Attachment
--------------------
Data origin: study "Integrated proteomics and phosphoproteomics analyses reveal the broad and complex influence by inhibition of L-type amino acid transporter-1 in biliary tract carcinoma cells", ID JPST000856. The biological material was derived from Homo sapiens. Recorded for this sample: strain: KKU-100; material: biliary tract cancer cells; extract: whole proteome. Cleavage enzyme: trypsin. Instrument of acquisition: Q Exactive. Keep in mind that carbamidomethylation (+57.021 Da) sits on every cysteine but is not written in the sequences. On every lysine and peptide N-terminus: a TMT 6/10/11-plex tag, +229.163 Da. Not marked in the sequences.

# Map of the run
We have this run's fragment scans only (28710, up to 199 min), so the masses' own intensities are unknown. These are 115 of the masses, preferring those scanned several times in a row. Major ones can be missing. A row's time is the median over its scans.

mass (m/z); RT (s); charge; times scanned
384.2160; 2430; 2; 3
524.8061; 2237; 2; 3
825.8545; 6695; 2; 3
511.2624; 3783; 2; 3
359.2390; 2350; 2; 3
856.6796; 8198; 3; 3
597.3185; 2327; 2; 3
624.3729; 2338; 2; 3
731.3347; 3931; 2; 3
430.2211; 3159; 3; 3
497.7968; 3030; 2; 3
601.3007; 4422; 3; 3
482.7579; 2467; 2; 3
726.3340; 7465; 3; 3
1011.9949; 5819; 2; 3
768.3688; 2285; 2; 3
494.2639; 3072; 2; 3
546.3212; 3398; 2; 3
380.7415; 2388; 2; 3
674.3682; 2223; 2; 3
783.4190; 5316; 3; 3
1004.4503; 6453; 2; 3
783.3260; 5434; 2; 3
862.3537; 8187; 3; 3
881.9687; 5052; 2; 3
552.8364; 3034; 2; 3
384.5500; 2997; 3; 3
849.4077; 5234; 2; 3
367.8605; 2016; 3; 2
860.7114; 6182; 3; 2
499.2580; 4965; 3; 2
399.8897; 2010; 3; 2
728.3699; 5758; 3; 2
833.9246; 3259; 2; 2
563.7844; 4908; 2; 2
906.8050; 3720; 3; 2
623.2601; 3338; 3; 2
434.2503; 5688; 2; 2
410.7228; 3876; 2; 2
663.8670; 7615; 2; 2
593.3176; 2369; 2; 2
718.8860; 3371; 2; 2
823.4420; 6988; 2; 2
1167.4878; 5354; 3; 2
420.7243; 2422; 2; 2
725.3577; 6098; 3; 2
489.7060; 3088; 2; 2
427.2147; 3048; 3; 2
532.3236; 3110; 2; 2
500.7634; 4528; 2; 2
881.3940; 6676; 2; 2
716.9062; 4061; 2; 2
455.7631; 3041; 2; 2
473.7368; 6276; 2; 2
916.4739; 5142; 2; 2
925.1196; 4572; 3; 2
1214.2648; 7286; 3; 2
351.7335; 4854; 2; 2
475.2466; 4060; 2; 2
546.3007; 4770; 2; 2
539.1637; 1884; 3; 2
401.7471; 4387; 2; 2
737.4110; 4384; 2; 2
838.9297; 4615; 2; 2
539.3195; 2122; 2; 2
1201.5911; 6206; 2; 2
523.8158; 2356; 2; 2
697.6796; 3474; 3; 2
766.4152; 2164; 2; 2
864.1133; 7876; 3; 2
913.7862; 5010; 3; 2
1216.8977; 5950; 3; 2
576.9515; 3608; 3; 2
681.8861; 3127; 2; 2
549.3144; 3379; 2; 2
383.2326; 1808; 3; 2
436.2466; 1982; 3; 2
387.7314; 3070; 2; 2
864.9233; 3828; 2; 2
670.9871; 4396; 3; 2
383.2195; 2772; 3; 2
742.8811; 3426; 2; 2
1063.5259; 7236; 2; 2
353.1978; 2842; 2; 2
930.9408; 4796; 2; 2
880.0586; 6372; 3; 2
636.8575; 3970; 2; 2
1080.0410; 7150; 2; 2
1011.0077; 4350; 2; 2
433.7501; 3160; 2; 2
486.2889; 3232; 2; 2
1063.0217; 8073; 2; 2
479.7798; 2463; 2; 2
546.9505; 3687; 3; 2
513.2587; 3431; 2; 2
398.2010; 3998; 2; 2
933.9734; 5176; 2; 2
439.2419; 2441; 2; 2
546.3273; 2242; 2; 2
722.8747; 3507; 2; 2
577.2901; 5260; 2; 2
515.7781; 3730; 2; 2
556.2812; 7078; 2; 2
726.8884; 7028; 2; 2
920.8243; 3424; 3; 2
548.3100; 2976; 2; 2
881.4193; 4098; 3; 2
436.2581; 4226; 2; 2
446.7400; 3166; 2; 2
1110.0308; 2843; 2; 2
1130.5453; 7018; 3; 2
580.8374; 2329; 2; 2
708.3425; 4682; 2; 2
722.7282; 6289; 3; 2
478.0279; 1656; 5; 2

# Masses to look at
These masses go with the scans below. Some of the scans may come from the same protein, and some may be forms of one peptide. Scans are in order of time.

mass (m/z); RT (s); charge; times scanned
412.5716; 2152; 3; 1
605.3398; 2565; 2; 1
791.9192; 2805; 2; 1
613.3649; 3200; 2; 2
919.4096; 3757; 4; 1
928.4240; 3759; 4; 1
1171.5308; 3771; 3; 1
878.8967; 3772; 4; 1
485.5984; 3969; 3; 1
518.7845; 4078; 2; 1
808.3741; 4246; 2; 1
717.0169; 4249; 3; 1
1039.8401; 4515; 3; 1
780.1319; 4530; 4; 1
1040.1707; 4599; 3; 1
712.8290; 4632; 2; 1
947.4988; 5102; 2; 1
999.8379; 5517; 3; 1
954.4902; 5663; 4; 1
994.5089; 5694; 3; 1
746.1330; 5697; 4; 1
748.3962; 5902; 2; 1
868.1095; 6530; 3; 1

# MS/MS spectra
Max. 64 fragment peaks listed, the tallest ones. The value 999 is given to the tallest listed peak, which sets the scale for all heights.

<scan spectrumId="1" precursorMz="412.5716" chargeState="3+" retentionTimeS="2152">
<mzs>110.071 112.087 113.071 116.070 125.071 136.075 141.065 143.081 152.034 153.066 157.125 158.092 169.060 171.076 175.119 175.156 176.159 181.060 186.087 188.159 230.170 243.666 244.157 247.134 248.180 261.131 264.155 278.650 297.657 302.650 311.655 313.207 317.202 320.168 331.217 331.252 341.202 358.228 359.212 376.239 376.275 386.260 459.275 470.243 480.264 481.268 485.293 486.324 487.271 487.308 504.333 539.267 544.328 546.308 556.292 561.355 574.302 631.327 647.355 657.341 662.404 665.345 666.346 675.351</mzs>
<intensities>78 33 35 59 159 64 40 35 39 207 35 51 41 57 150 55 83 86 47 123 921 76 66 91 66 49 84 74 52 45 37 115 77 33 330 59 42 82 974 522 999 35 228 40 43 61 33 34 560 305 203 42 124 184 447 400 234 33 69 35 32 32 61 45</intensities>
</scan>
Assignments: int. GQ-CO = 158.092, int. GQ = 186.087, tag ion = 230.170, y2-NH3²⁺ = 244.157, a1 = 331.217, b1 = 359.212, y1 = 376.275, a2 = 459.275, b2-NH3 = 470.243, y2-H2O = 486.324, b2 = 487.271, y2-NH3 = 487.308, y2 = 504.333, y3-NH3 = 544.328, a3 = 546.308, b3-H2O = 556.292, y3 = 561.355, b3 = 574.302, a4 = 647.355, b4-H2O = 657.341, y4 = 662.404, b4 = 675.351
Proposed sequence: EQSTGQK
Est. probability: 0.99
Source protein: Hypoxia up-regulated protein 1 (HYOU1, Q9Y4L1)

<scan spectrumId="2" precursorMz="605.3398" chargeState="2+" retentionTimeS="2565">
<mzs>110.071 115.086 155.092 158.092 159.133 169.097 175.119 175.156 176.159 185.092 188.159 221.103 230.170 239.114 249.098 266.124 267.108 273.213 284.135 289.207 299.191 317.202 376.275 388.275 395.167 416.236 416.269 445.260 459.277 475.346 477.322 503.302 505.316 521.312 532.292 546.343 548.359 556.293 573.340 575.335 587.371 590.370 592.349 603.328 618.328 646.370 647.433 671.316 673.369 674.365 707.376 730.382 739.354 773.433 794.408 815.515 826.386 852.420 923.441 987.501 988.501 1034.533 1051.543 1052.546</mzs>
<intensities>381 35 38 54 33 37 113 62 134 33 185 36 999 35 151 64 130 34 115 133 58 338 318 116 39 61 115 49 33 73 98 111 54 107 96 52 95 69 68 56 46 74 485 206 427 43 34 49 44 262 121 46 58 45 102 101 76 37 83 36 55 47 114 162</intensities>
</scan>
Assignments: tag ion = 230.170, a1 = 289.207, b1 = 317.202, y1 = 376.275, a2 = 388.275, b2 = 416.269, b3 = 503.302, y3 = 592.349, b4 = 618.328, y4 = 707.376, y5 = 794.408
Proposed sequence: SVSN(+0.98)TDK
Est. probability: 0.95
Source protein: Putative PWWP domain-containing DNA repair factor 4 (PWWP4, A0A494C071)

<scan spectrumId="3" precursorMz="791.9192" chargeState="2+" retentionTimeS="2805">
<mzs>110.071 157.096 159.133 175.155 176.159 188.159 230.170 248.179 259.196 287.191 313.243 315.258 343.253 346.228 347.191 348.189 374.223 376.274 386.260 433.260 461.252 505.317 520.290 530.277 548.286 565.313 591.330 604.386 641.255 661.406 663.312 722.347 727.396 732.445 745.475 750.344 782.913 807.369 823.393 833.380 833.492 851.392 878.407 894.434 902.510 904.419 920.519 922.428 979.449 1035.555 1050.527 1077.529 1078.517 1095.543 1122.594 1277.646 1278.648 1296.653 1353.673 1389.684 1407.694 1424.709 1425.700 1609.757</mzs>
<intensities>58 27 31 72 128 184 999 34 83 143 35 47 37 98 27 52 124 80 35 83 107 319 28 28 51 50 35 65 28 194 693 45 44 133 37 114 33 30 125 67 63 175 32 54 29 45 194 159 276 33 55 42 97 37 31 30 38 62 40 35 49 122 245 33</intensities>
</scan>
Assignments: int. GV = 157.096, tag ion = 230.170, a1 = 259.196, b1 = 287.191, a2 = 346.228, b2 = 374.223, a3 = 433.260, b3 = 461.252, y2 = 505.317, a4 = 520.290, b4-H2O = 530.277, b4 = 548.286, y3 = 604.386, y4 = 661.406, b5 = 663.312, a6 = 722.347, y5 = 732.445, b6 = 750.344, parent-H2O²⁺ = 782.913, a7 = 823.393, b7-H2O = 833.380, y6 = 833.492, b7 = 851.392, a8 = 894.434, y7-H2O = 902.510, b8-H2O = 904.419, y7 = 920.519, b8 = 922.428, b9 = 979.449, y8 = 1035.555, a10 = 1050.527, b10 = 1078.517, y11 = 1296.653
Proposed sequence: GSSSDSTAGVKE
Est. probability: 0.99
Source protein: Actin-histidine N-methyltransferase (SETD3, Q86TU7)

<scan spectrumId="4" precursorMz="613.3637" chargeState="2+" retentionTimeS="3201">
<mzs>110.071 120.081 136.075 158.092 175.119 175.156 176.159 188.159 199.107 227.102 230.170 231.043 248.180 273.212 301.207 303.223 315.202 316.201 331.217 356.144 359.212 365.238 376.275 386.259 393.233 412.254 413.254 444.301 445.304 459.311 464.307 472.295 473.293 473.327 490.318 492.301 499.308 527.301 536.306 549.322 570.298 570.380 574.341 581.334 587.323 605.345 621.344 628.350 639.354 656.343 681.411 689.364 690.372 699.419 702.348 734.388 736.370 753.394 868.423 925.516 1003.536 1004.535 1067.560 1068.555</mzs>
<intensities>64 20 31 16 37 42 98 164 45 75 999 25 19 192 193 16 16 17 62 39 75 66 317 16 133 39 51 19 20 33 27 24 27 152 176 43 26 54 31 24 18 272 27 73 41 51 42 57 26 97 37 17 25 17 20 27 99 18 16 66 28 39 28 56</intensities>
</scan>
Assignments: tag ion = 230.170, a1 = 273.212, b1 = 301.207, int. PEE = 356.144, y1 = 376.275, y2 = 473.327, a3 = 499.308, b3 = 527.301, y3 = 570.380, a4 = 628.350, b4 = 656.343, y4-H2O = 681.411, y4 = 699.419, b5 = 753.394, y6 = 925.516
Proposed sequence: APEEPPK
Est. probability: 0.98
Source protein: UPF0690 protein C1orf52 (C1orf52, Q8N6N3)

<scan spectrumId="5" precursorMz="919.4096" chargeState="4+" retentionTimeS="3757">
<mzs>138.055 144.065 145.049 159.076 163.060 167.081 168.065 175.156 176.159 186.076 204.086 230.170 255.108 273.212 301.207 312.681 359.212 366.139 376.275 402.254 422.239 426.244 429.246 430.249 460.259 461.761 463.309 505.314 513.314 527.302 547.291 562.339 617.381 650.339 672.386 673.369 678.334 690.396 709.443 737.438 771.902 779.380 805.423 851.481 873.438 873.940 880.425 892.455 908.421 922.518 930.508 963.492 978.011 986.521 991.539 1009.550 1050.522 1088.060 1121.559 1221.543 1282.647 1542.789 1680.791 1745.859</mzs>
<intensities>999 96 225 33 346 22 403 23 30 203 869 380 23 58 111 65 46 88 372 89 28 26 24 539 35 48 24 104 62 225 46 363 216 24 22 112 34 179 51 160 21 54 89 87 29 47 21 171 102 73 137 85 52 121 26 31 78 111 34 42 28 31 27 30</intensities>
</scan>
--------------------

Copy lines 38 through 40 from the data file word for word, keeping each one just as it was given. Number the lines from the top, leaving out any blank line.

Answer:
833.9246; 3259; 2; 2
563.7844; 4908; 2; 2
906.8050; 3720; 3; 2